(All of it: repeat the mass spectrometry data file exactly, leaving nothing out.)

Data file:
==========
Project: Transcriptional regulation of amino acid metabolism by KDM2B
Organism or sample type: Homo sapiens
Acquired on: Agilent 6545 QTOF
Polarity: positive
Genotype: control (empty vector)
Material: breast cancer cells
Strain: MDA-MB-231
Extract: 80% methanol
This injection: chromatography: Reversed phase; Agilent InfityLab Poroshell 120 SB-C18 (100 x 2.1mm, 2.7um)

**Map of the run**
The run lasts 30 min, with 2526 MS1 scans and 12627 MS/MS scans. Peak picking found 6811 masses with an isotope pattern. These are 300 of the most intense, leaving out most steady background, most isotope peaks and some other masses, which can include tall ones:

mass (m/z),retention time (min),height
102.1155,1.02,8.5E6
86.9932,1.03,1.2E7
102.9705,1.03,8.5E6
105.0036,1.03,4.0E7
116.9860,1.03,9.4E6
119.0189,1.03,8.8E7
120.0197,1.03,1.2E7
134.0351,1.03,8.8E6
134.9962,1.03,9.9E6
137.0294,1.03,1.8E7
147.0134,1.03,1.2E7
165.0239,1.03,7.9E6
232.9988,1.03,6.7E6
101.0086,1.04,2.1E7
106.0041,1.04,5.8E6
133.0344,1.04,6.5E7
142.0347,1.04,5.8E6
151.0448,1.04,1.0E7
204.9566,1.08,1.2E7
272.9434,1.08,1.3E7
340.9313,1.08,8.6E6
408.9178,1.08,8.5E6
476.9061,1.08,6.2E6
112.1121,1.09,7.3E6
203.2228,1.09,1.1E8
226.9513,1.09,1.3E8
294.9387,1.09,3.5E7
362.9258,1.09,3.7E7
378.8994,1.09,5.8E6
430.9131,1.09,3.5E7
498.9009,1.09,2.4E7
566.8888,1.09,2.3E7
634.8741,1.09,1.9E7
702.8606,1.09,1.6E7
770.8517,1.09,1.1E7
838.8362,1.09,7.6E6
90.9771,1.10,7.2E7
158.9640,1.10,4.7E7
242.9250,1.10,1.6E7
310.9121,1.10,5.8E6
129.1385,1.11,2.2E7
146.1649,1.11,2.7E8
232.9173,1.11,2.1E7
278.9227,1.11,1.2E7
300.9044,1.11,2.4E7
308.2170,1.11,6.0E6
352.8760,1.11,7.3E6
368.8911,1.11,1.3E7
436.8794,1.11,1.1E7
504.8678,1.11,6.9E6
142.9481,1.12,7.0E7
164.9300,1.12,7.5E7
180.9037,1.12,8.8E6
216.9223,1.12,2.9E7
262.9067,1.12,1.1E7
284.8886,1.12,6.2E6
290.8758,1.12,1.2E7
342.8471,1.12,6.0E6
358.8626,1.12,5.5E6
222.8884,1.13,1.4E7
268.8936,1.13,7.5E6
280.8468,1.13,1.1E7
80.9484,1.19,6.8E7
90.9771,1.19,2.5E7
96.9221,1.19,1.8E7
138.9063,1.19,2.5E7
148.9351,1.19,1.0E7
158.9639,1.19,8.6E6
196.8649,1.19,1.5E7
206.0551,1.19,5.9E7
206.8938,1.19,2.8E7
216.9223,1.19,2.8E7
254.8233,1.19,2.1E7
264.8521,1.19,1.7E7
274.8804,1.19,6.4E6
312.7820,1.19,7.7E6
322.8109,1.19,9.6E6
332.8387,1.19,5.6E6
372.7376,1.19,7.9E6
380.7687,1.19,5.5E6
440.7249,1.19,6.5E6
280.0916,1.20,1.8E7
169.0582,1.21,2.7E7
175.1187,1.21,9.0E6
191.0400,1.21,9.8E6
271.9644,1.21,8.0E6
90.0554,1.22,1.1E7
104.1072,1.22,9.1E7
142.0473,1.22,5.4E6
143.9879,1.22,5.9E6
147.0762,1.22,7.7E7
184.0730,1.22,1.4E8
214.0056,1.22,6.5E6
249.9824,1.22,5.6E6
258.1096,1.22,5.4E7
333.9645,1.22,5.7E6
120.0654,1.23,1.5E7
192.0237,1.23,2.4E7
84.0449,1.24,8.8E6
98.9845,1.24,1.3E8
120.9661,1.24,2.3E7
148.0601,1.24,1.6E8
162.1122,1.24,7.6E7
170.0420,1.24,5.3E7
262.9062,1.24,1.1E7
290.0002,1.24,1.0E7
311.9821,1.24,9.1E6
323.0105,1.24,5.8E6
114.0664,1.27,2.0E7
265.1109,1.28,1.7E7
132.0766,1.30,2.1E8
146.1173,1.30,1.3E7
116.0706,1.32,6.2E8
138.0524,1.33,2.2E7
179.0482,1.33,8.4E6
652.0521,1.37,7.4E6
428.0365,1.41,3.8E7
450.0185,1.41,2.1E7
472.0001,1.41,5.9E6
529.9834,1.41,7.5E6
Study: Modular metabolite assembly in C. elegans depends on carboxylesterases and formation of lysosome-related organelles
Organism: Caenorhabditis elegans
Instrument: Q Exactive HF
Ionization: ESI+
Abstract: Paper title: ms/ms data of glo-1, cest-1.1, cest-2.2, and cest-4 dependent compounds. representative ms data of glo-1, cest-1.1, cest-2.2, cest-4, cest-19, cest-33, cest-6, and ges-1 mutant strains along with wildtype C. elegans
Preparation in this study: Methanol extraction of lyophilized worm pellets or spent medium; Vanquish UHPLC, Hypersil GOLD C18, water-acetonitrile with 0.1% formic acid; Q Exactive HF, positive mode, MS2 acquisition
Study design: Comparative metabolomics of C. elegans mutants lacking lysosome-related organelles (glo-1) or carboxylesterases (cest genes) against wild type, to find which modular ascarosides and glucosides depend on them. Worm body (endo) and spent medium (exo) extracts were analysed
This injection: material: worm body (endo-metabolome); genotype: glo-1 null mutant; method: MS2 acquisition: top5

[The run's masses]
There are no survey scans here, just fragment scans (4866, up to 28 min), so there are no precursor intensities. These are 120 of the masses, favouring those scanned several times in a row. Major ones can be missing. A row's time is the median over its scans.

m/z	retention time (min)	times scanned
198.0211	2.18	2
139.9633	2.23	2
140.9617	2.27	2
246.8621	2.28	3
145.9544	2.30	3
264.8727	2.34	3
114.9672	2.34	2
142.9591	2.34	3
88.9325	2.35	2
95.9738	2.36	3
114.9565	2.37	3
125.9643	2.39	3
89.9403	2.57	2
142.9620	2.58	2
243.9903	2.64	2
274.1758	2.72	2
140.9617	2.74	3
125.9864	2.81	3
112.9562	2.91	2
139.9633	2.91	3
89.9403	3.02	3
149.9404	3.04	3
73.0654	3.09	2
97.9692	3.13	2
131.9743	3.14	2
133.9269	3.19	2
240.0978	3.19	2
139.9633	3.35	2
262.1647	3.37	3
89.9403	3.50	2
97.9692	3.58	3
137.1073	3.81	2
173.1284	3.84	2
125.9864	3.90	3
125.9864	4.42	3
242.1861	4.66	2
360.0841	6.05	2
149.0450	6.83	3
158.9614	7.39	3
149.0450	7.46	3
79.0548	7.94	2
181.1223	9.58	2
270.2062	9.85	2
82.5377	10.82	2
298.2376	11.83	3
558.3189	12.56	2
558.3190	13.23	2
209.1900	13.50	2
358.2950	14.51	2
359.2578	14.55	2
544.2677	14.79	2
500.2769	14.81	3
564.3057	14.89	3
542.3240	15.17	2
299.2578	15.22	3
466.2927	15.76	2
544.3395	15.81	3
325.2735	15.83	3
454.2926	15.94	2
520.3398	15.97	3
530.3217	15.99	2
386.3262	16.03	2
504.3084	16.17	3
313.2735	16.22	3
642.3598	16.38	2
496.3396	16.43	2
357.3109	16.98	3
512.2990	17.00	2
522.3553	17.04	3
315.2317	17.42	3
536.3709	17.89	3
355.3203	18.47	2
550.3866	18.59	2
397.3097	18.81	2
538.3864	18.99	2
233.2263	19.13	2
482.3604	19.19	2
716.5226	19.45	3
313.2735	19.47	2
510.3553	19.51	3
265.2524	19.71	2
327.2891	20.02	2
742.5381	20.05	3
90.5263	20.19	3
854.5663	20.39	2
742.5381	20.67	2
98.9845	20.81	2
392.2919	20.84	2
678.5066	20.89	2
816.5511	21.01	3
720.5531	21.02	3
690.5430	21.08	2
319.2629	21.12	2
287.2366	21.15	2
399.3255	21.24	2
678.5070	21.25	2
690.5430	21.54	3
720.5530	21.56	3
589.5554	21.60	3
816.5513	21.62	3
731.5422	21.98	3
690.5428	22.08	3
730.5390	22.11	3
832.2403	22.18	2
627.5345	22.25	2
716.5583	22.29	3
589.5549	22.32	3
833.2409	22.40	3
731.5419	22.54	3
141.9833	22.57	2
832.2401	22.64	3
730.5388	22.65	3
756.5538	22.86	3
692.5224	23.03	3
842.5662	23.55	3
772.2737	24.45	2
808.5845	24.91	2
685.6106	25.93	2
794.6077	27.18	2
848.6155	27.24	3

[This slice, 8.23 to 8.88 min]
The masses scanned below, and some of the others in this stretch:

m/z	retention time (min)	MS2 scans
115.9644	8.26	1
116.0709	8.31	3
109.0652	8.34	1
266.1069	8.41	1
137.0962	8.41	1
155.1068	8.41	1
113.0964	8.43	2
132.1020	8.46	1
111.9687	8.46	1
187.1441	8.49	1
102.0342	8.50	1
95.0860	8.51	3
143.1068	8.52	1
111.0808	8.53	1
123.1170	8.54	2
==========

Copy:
Project: Transcriptional regulation of amino acid metabolism by KDM2B
Organism or sample type: Homo sapiens
Acquired on: Agilent 6545 QTOF
Polarity: positive
Genotype: control (empty vector)
Material: breast cancer cells
Strain: MDA-MB-231
Extract: 80% methanol
This injection: chromatography: Reversed phase; Agilent InfityLab Poroshell 120 SB-C18 (100 x 2.1mm, 2.7um)

**Map of the run**
The run lasts 30 min, with 2526 MS1 scans and 12627 MS/MS scans. Peak picking found 6811 masses with an isotope pattern. These are 300 of the most intense, leaving out most steady background, most isotope peaks and some other masses, which can include tall ones:

mass (m/z),retention time (min),height
102.1155,1.02,8.5E6
86.9932,1.03,1.2E7
102.9705,1.03,8.5E6
105.0036,1.03,4.0E7
116.9860,1.03,9.4E6
119.0189,1.03,8.8E7
120.0197,1.03,1.2E7
134.0351,1.03,8.8E6
134.9962,1.03,9.9E6
137.0294,1.03,1.8E7
147.0134,1.03,1.2E7
165.0239,1.03,7.9E6
232.9988,1.03,6.7E6
101.0086,1.04,2.1E7
106.0041,1.04,5.8E6
133.0344,1.04,6.5E7
142.0347,1.04,5.8E6
151.0448,1.04,1.0E7
204.9566,1.08,1.2E7
272.9434,1.08,1.3E7
340.9313,1.08,8.6E6
408.9178,1.08,8.5E6
476.9061,1.08,6.2E6
112.1121,1.09,7.3E6
203.2228,1.09,1.1E8
226.9513,1.09,1.3E8
294.9387,1.09,3.5E7
362.9258,1.09,3.7E7
378.8994,1.09,5.8E6
430.9131,1.09,3.5E7
498.9009,1.09,2.4E7
566.8888,1.09,2.3E7
634.8741,1.09,1.9E7
702.8606,1.09,1.6E7
770.8517,1.09,1.1E7
838.8362,1.09,7.6E6
90.9771,1.10,7.2E7
158.9640,1.10,4.7E7
242.9250,1.10,1.6E7
310.9121,1.10,5.8E6
129.1385,1.11,2.2E7
146.1649,1.11,2.7E8
232.9173,1.11,2.1E7
278.9227,1.11,1.2E7
300.9044,1.11,2.4E7
308.2170,1.11,6.0E6
352.8760,1.11,7.3E6
368.8911,1.11,1.3E7
436.8794,1.11,1.1E7
504.8678,1.11,6.9E6
142.9481,1.12,7.0E7
164.9300,1.12,7.5E7
180.9037,1.12,8.8E6
216.9223,1.12,2.9E7
262.9067,1.12,1.1E7
284.8886,1.12,6.2E6
290.8758,1.12,1.2E7
342.8471,1.12,6.0E6
358.8626,1.12,5.5E6
222.8884,1.13,1.4E7
268.8936,1.13,7.5E6
280.8468,1.13,1.1E7
80.9484,1.19,6.8E7
90.9771,1.19,2.5E7
96.9221,1.19,1.8E7
138.9063,1.19,2.5E7
148.9351,1.19,1.0E7
158.9639,1.19,8.6E6
196.8649,1.19,1.5E7
206.0551,1.19,5.9E7
206.8938,1.19,2.8E7
216.9223,1.19,2.8E7
254.8233,1.19,2.1E7
264.8521,1.19,1.7E7
274.8804,1.19,6.4E6
312.7820,1.19,7.7E6
322.8109,1.19,9.6E6
332.8387,1.19,5.6E6
372.7376,1.19,7.9E6
380.7687,1.19,5.5E6
440.7249,1.19,6.5E6
280.0916,1.20,1.8E7
169.0582,1.21,2.7E7
175.1187,1.21,9.0E6
191.0400,1.21,9.8E6
271.9644,1.21,8.0E6
90.0554,1.22,1.1E7
104.1072,1.22,9.1E7
142.0473,1.22,5.4E6
143.9879,1.22,5.9E6
147.0762,1.22,7.7E7
184.0730,1.22,1.4E8
214.0056,1.22,6.5E6
249.9824,1.22,5.6E6
258.1096,1.22,5.4E7
333.9645,1.22,5.7E6
120.0654,1.23,1.5E7
192.0237,1.23,2.4E7
84.0449,1.24,8.8E6
98.9845,1.24,1.3E8
120.9661,1.24,2.3E7
148.0601,1.24,1.6E8
162.1122,1.24,7.6E7
170.0420,1.24,5.3E7
262.9062,1.24,1.1E7
290.0002,1.24,1.0E7
311.9821,1.24,9.1E6
323.0105,1.24,5.8E6
114.0664,1.27,2.0E7
265.1109,1.28,1.7E7
132.0766,1.30,2.1E8
146.1173,1.30,1.3E7
116.0706,1.32,6.2E8
138.0524,1.33,2.2E7
179.0482,1.33,8.4E6
652.0521,1.37,7.4E6
428.0365,1.41,3.8E7
450.0185,1.41,2.1E7
472.0001,1.41,5.9E6
529.9834,1.41,7.5E6
Study: Modular metabolite assembly in C. elegans depends on carboxylesterases and formation of lysosome-related organelles
Organism: Caenorhabditis elegans
Instrument: Q Exactive HF
Ionization: ESI+
Abstract: Paper title: ms/ms data of glo-1, cest-1.1, cest-2.2, and cest-4 dependent compounds. representative ms data of glo-1, cest-1.1, cest-2.2, cest-4, cest-19, cest-33, cest-6, and ges-1 mutant strains along with wildtype C. elegans
Preparation in this study: Methanol extraction of lyophilized worm pellets or spent medium; Vanquish UHPLC, Hypersil GOLD C18, water-acetonitrile with 0.1% formic acid; Q Exactive HF, positive mode, MS2 acquisition
Study design: Comparative metabolomics of C. elegans mutants lacking lysosome-related organelles (glo-1) or carboxylesterases (cest genes) against wild type, to find which modular ascarosides and glucosides depend on them. Worm body (endo) and spent medium (exo) extracts were analysed
This injection: material: worm body (endo-metabolome); genotype: glo-1 null mutant; method: MS2 acquisition: top5

[The run's masses]
There are no survey scans here, just fragment scans (4866, up to 28 min), so there are no precursor intensities. These are 120 of the masses, favouring those scanned several times in a row. Major ones can be missing. A row's time is the median over its scans.

m/z	retention time (min)	times scanned
198.0211	2.18	2
139.9633	2.23	2
140.9617	2.27	2
246.8621	2.28	3
145.9544	2.30	3
264.8727	2.34	3
114.9672	2.34	2
142.9591	2.34	3
88.9325	2.35	2
95.9738	2.36	3
114.9565	2.37	3
125.9643	2.39	3
89.9403	2.57	2
142.9620	2.58	2
243.9903	2.64	2
274.1758	2.72	2
140.9617	2.74	3
125.9864	2.81	3
112.9562	2.91	2
139.9633	2.91	3
89.9403	3.02	3
149.9404	3.04	3
73.0654	3.09	2
97.9692	3.13	2
131.9743	3.14	2
133.9269	3.19	2
240.0978	3.19	2
139.9633	3.35	2
262.1647	3.37	3
89.9403	3.50	2
97.9692	3.58	3
137.1073	3.81	2
173.1284	3.84	2
125.9864	3.90	3
125.9864	4.42	3
242.1861	4.66	2
360.0841	6.05	2
149.0450	6.83	3
158.9614	7.39	3
149.0450	7.46	3
79.0548	7.94	2
181.1223	9.58	2
270.2062	9.85	2
82.5377	10.82	2
298.2376	11.83	3
558.3189	12.56	2
558.3190	13.23	2
209.1900	13.50	2
358.2950	14.51	2
359.2578	14.55	2
544.2677	14.79	2
500.2769	14.81	3
564.3057	14.89	3
542.3240	15.17	2
299.2578	15.22	3
466.2927	15.76	2
544.3395	15.81	3
325.2735	15.83	3
454.2926	15.94	2
520.3398	15.97	3
530.3217	15.99	2
386.3262	16.03	2
504.3084	16.17	3
313.2735	16.22	3
642.3598	16.38	2
496.3396	16.43	2
357.3109	16.98	3
512.2990	17.00	2
522.3553	17.04	3
315.2317	17.42	3
536.3709	17.89	3
355.3203	18.47	2
550.3866	18.59	2
397.3097	18.81	2
538.3864	18.99	2
233.2263	19.13	2
482.3604	19.19	2
716.5226	19.45	3
313.2735	19.47	2
510.3553	19.51	3
265.2524	19.71	2
327.2891	20.02	2
742.5381	20.05	3
90.5263	20.19	3
854.5663	20.39	2
742.5381	20.67	2
98.9845	20.81	2
392.2919	20.84	2
678.5066	20.89	2
816.5511	21.01	3
720.5531	21.02	3
690.5430	21.08	2
319.2629	21.12	2
287.2366	21.15	2
399.3255	21.24	2
678.5070	21.25	2
690.5430	21.54	3
720.5530	21.56	3
589.5554	21.60	3
816.5513	21.62	3
731.5422	21.98	3
690.5428	22.08	3
730.5390	22.11	3
832.2403	22.18	2
627.5345	22.25	2
716.5583	22.29	3
589.5549	22.32	3
833.2409	22.40	3
731.5419	22.54	3
141.9833	22.57	2
832.2401	22.64	3
730.5388	22.65	3
756.5538	22.86	3
692.5224	23.03	3
842.5662	23.55	3
772.2737	24.45	2
808.5845	24.91	2
685.6106	25.93	2
794.6077	27.18	2
848.6155	27.24	3

[This slice, 8.23 to 8.88 min]
The masses scanned below, and some of the others in this stretch:

m/z	retention time (min)	MS2 scans
115.9644	8.26	1
116.0709	8.31	3
109.0652	8.34	1
266.1069	8.41	1
137.0962	8.41	1
155.1068	8.41	1
113.0964	8.43	2
132.1020	8.46	1
111.9687	8.46	1
187.1441	8.49	1
102.0342	8.50	1
95.0860	8.51	3
143.1068	8.52	1
111.0808	8.53	1
123.1170	8.54	2